Posts tagged ‘mating types’
Instead of sexes, fungi have mating types, which are distinguished by different variants of a few genes. However, some parts of plant or animal DNA that determine sex are similar to the parts of DNA in fungi that determine mating types. This makes fungi a useful model to study the evolutionary development of sex chromosomes.
Sex determination in the animal and plant kingdoms is believed to develop from the simpler system of mating types in fungi. In human, sex is determined by sex chromosomes, which the scientists think originated from a common “proto-sex chromosome” over 300 million years. This happened with inhibition of a step during the process of DNA replication, leading to two separate chromosomes. These two chromosomes then develop further over a long period of time.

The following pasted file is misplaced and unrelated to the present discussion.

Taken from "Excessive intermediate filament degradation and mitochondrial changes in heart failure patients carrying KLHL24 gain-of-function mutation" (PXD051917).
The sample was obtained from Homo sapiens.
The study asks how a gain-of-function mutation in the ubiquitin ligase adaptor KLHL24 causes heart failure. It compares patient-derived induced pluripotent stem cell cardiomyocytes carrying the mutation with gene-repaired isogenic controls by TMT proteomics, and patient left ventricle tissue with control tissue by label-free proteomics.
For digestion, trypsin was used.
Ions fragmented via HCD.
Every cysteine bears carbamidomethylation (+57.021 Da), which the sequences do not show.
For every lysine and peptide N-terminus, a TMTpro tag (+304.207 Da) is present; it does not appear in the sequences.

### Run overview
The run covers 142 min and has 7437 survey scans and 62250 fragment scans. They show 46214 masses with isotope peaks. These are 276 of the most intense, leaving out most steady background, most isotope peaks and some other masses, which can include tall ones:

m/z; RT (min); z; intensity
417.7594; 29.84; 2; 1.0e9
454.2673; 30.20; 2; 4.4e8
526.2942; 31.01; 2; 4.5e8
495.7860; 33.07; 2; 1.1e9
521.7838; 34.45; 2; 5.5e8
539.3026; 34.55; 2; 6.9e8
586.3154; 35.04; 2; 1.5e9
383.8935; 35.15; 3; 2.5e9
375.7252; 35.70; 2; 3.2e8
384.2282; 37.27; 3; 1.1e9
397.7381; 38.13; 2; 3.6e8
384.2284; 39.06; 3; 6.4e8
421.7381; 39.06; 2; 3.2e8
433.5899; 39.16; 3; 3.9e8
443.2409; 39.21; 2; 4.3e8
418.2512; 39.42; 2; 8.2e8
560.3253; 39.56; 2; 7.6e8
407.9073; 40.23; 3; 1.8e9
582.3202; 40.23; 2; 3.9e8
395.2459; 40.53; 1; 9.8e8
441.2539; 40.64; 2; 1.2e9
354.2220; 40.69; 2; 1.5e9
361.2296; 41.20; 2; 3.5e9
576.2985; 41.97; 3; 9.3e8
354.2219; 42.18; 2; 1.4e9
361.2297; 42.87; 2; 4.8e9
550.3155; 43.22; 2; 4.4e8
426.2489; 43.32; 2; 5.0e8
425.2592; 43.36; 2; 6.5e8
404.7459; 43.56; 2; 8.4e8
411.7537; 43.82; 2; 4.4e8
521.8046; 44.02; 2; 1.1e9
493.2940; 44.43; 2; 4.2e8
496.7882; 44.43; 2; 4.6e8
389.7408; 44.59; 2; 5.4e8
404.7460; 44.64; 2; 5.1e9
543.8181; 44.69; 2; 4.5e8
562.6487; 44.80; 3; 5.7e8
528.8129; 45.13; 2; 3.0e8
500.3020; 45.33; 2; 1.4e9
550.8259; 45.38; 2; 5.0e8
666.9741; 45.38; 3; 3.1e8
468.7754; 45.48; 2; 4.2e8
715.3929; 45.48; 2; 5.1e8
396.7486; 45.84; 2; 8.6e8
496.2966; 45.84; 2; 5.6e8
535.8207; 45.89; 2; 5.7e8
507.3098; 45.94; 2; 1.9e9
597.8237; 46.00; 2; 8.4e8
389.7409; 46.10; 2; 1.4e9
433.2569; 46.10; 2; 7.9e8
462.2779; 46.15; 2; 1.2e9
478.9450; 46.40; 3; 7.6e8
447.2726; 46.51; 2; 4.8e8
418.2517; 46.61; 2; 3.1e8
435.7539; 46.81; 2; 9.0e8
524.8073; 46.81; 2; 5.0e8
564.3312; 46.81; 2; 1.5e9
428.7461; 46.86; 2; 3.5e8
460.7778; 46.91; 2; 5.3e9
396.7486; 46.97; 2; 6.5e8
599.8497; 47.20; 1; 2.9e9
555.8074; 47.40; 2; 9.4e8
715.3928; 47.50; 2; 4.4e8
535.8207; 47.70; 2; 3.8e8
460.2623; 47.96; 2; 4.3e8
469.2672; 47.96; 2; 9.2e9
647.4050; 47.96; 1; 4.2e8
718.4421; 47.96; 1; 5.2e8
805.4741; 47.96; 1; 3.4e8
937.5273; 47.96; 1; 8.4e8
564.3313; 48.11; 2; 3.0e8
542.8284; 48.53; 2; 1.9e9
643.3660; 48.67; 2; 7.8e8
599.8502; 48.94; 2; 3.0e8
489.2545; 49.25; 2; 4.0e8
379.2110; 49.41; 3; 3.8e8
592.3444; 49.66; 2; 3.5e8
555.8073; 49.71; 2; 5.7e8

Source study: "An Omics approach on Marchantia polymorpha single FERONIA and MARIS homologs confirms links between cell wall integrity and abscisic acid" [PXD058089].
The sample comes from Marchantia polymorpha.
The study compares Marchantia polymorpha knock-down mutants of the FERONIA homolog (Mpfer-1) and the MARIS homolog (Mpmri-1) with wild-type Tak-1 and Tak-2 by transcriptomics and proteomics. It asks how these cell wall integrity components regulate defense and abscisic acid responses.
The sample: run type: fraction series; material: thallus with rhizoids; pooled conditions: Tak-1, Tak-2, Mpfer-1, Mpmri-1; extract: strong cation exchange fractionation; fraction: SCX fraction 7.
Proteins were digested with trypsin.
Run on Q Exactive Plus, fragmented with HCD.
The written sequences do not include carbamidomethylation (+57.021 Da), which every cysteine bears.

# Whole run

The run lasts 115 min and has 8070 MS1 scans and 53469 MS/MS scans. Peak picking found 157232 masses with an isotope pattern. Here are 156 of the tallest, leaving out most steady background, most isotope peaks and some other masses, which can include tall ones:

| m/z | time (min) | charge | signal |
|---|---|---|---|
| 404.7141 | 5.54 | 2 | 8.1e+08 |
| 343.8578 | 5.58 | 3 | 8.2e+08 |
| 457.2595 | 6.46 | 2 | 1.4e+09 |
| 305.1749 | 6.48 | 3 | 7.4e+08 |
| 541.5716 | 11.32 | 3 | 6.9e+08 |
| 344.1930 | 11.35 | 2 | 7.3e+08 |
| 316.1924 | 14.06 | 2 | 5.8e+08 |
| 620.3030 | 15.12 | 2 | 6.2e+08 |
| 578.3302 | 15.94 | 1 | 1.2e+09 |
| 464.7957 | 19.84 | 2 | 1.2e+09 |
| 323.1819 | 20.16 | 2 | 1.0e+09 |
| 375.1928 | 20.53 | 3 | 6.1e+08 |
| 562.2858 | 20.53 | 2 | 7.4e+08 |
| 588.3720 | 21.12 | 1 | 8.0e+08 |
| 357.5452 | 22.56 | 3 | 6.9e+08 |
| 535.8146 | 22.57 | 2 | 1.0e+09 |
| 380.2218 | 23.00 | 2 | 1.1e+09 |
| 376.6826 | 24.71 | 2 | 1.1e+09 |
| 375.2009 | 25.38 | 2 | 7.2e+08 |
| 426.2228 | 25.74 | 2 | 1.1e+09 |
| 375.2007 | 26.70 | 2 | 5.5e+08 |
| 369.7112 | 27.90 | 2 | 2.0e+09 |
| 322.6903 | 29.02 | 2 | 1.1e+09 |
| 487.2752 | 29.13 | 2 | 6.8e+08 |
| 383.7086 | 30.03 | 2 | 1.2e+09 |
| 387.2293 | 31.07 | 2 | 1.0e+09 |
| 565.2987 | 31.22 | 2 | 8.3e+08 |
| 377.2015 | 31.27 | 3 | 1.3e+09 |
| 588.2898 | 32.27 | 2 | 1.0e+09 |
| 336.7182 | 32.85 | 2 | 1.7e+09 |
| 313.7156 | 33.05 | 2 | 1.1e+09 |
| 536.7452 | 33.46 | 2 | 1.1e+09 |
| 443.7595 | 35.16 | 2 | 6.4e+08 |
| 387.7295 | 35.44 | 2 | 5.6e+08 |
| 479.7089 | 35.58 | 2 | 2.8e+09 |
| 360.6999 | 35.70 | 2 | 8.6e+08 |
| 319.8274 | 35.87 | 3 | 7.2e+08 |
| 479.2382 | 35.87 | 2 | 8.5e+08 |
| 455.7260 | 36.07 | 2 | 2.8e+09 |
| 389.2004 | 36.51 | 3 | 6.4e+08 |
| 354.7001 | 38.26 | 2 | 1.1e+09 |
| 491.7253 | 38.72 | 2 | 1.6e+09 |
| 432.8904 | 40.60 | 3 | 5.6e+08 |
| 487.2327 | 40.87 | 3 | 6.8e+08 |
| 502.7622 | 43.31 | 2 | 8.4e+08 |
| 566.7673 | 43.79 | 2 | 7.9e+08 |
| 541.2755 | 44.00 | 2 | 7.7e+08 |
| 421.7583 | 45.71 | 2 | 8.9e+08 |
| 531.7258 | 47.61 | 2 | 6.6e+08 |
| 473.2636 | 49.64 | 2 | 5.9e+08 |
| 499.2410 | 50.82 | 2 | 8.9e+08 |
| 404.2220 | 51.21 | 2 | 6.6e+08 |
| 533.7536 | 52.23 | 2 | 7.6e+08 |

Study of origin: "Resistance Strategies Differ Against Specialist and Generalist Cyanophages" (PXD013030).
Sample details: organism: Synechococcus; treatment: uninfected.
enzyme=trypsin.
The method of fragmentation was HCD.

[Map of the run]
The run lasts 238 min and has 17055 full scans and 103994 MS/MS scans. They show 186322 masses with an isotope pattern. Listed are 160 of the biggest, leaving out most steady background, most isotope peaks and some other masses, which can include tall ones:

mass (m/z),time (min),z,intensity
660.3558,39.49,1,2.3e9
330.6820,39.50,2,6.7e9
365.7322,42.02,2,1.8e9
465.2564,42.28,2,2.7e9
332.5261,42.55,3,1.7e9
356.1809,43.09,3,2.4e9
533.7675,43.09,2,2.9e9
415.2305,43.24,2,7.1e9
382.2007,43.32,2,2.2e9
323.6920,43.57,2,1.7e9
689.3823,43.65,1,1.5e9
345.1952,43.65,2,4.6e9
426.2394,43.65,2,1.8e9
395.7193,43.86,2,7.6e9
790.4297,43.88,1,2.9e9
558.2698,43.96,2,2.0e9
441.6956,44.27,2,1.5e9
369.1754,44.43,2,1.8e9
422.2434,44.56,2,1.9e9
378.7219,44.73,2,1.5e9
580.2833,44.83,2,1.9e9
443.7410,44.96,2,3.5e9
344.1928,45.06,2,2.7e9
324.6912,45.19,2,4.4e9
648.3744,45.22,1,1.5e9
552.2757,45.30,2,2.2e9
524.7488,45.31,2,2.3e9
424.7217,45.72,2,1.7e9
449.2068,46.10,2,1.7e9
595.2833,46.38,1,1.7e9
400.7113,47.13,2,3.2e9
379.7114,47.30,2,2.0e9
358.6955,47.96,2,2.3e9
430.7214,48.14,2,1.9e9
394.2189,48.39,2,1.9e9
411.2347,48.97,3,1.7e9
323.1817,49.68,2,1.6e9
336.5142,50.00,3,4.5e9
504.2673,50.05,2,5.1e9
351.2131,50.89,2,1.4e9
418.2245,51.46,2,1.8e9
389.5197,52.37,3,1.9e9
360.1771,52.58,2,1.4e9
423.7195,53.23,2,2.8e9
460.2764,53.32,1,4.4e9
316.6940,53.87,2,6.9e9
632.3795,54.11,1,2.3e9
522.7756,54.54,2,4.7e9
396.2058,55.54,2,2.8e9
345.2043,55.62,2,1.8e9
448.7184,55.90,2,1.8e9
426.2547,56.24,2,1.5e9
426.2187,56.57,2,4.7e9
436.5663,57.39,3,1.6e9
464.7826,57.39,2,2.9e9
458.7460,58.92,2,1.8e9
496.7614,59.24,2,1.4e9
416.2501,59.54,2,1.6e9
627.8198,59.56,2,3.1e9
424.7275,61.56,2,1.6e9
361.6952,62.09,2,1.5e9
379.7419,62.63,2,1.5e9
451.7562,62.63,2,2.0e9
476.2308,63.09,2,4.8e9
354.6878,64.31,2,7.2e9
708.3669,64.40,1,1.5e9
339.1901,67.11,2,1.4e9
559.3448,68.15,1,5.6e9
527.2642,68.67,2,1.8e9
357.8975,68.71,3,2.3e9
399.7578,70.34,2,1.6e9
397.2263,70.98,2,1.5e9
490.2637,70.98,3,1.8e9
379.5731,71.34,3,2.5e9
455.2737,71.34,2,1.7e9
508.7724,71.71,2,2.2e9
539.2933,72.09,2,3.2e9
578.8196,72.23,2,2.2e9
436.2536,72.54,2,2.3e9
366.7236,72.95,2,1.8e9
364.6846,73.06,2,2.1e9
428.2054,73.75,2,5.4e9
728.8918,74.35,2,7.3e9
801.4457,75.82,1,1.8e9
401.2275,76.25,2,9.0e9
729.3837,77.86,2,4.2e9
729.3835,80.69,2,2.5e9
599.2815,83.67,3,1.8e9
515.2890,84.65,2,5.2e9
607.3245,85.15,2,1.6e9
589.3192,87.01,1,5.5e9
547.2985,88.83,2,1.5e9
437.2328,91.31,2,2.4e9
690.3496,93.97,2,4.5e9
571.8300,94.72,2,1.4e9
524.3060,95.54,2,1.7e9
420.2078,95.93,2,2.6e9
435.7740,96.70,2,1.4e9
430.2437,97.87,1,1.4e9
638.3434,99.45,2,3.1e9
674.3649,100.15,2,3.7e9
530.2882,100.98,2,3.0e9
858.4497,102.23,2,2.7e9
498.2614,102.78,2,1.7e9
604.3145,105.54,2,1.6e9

A research group at Uppsala University identified the great similarities between the sex-determining parts of animal and plant genomes and the parts of fungi genome that determine mating types for the first time. Studying evolutionary development of sex chromosomes is difficult because there are many different sex-specific characters tied to them. This can now be overcome by using fungi as a simple organism model to study the origin of sex chromosomes.
Uppsala University (2008, March 18). Fungi Can Tell Us About The Origin Of Sex Chromosomes. ScienceDaily. Retrieved April 4, 2008, from http://www.sciencedaily.com /releases/2008/03/080317094851.htm